This morning while I sipped my tea, I thought to myself, “It happens every day.”
Yesterday afternoon, October 14th, a group of six to twelve year old Palestinian children returning home from school were forced to run for their lives. Every morning and afternoon, these children must walk to past an Israeli settlement on their way to and from school in the village of at-Tuwani. Yesterday, two adult Israeli settlers waited for them near the end of the settlement, threw stones at the children and chased them towards their homes in the village of Tuba. Because these children have been attacked frequently, lately in this very location, the Israeli army is charged with escorting them each day. But yesterday, as usual, the Israeli soldiers drove away, abandoning the children while they were still in danger. “The children were very afraid when they arrived home,” said one father.
It happens every day. Serving with Christian Peacemaker Teams in At-Tuwani, I’ve born witness to more attacks on these children than I’ve been able to keep track of. The children are not attacked every day, but every day they face more danger on their walk to school than I have faced my entire life. We’ve sat together, the children, my fellow CPTers and I, and waited for the Israeli army to come for more hours that I care to recall. Sometimes we play together and manage to have a genuinely good time. One afternoon we played with my camera, the kids posing for me as they climbed trees, climbed on top of each other, giggled and danced. The next day, one of the older girls pulled on my hand and said to me, “I was so happy yesterday! Last night I woke up in the middle of the night because I had a bad dream about the settlers. But then I thought about all the fun we had and I fell back asleep.” Those words broke my heart and I can’t put it back together.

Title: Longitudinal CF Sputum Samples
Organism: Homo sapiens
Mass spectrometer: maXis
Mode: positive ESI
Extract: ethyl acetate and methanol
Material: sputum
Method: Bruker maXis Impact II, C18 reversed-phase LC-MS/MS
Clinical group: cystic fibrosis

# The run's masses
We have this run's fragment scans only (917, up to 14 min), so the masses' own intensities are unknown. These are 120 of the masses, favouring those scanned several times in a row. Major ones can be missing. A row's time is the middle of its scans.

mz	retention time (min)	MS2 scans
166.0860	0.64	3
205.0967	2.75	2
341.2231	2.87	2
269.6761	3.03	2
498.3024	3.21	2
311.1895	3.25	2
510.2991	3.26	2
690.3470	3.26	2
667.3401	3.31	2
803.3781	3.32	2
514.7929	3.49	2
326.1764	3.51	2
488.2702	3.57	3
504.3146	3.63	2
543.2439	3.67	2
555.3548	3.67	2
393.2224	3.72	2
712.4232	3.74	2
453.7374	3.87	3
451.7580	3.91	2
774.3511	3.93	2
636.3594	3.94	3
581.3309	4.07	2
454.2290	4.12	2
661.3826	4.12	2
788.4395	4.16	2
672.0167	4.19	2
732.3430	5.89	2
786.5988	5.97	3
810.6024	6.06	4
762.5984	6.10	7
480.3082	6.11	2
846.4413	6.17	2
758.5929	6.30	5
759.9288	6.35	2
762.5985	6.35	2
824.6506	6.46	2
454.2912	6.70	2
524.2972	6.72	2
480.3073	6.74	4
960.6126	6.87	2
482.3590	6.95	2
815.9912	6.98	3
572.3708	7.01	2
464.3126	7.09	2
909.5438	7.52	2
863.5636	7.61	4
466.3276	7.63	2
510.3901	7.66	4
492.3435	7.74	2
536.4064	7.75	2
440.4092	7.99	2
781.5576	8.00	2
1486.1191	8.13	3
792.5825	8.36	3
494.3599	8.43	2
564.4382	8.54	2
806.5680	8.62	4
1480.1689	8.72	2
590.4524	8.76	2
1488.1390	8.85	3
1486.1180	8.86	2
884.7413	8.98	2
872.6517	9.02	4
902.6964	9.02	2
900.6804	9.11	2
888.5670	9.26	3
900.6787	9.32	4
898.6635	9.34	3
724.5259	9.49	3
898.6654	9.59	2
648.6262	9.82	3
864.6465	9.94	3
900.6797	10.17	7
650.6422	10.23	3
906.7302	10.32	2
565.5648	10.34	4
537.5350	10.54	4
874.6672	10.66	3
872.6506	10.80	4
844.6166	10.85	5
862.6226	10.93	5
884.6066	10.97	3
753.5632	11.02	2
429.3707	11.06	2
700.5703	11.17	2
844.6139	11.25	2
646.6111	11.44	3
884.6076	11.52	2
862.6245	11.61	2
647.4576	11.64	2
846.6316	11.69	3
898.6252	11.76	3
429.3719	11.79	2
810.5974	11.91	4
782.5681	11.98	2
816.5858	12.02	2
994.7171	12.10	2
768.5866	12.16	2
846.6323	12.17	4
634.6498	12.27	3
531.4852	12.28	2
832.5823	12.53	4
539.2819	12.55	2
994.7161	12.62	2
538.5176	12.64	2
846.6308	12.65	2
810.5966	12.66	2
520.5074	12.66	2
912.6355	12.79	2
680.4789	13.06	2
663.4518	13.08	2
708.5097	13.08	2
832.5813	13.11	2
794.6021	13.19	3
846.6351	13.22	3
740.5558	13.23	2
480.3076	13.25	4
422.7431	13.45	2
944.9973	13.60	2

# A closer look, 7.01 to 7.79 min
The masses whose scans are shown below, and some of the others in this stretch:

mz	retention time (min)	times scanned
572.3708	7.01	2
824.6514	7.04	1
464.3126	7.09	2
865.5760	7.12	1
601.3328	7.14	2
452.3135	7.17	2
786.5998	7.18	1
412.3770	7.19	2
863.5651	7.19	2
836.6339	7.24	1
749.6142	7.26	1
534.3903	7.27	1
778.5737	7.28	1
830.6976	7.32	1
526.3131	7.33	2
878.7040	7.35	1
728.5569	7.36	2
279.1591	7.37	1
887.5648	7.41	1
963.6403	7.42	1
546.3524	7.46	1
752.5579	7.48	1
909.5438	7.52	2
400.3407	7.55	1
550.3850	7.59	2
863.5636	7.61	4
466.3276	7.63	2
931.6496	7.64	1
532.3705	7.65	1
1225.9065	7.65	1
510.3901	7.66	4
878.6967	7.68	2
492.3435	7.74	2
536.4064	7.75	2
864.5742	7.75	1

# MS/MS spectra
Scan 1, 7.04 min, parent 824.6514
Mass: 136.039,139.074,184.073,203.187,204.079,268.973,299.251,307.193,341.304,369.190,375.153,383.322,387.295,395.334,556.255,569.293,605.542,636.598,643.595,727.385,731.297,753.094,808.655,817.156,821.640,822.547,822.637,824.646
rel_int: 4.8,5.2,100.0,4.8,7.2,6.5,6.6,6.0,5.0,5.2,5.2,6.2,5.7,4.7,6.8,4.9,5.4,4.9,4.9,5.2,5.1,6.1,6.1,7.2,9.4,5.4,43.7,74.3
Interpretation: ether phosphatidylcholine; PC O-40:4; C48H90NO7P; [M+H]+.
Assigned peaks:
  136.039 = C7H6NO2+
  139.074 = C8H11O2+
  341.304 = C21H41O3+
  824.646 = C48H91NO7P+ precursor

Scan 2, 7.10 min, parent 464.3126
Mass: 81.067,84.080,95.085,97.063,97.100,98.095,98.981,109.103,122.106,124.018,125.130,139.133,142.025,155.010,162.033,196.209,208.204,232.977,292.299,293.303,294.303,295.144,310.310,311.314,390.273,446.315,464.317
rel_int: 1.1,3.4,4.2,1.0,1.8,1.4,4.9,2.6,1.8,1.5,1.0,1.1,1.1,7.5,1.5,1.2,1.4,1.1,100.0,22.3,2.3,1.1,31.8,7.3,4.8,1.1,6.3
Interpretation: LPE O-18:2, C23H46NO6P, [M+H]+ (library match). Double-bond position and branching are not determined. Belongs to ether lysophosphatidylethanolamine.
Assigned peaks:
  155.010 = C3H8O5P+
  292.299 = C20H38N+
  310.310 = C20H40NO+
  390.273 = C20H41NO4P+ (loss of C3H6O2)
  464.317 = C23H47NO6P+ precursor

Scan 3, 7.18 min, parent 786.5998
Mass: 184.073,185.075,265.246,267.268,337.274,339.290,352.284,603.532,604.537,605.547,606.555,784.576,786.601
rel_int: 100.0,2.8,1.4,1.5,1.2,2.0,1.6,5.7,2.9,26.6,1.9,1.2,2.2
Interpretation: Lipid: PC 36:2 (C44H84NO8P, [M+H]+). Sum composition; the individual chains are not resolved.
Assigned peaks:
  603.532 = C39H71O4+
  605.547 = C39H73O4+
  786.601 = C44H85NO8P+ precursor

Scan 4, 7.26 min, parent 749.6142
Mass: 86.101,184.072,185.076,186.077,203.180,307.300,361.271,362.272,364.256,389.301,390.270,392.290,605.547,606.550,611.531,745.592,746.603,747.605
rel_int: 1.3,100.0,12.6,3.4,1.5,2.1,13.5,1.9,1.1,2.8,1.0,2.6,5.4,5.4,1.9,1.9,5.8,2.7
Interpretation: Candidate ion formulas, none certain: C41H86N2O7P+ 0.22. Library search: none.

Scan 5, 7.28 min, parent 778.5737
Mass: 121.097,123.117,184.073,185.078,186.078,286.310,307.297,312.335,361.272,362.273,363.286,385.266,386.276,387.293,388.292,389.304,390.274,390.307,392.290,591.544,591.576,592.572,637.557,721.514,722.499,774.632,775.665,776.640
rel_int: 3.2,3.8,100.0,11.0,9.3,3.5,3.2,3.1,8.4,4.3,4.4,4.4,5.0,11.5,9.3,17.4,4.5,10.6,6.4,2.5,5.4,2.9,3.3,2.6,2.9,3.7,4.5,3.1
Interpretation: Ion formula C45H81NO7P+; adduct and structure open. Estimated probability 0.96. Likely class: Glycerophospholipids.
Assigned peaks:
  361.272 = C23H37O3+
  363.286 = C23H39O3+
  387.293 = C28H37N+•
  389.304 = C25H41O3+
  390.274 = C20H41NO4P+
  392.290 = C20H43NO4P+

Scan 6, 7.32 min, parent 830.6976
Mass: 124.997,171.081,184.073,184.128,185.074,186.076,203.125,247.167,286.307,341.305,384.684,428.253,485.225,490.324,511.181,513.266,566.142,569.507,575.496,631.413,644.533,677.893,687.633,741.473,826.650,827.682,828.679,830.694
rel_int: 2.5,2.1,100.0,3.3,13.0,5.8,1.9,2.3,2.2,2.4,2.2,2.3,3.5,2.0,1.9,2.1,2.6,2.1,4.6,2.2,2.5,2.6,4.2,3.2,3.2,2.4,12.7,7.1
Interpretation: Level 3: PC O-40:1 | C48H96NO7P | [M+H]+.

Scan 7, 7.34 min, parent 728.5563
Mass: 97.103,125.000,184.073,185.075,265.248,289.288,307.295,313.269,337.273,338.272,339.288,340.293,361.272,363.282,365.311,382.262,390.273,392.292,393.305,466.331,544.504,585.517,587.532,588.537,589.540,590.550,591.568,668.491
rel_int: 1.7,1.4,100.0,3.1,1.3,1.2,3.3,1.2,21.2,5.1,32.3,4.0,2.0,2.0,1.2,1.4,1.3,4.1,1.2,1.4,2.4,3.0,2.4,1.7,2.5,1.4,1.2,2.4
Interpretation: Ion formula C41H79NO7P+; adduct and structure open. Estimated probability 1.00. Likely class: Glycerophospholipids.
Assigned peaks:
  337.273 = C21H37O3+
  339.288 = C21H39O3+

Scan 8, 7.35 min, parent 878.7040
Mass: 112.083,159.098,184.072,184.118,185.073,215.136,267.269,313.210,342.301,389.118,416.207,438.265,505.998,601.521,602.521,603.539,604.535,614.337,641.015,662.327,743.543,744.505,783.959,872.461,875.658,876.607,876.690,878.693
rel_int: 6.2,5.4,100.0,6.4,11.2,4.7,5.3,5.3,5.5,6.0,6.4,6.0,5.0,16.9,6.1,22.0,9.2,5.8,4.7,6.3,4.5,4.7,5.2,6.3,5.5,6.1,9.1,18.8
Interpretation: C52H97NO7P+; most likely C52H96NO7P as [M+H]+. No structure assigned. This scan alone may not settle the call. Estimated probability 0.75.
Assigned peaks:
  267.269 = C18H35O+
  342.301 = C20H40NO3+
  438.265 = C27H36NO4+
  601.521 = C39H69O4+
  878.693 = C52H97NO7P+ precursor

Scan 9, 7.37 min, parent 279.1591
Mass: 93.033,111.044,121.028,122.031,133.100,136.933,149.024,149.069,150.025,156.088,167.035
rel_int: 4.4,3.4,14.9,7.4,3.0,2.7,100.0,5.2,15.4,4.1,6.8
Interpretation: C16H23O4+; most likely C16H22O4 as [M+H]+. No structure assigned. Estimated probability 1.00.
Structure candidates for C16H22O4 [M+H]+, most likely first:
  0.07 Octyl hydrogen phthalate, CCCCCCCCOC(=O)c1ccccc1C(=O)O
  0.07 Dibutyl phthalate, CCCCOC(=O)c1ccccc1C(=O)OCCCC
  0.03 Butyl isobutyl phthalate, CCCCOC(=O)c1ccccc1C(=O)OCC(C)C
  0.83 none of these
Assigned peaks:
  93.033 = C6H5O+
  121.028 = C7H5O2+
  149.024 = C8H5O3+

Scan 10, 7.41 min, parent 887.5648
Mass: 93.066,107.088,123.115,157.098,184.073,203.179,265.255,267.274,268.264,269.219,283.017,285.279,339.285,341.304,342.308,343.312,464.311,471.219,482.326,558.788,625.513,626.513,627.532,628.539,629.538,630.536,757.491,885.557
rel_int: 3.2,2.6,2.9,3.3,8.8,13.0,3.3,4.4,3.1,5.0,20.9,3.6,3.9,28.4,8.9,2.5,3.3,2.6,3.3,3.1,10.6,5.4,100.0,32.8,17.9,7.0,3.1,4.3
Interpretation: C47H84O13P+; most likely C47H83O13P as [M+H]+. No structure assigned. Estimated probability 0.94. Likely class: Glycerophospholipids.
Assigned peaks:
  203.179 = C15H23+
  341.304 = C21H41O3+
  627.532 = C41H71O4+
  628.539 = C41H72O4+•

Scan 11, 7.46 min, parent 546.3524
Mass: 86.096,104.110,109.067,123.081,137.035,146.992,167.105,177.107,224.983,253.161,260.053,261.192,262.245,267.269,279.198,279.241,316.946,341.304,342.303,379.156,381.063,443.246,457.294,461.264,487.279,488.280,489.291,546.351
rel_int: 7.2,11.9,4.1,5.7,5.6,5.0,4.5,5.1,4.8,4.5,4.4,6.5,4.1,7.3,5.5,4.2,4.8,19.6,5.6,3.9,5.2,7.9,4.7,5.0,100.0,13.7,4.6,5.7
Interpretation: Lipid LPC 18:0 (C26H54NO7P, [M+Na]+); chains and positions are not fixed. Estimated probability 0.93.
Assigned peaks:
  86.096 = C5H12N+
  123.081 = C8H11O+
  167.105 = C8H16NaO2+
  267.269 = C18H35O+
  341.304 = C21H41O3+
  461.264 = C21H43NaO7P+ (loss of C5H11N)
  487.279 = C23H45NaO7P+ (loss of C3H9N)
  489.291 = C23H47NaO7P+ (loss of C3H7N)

It happens every day. We all know the many ways, tiny and humongous , that our world is falling apart around us: polar bears who are losing their habitat, millions of parents who can’t feed their children, wars with no end in sight, petty meanness, decreased community, and children who are attacked on their way to school. It’s so much to bear. Too much.
It happens every day, but that’s not the end of the story. Lately my mantra has been, “It is as bad as you think it is, but that’s not all.” To paraphrase an old slogan, if your heart isn’t broken, you aren’t paying attention. But if you aren’t also filled with hope, you’re missing half of the story. In at-Tuwani, every day Palestinians are resisting a military occupation that is trying to crush them and their culture. They are grazing their sheep, building new houses, organizing nonviolent demonstrations, and sending their children to school. Now it’s time for the olive harvest and throughout Palestine, farmers will step out on to their land, sometimes risking arrest and attacks, to harvest a bounty of thousands of green, blue, and even purple hued olives. Here in my own pacific northwest, I’ve been thinking about the salmon who every year come down the river, offer themselves up to the people, and then swim back to their headwaters to spawn and die. For thousand of years, despite ever increasing odds against them, they’ve survived through this cycle. I can’t help but think there is something they are trying to tell us.
It happens every day. Horror and hope. They stand together, side by side, on the knife’s edge. And they offer us a choice, every day.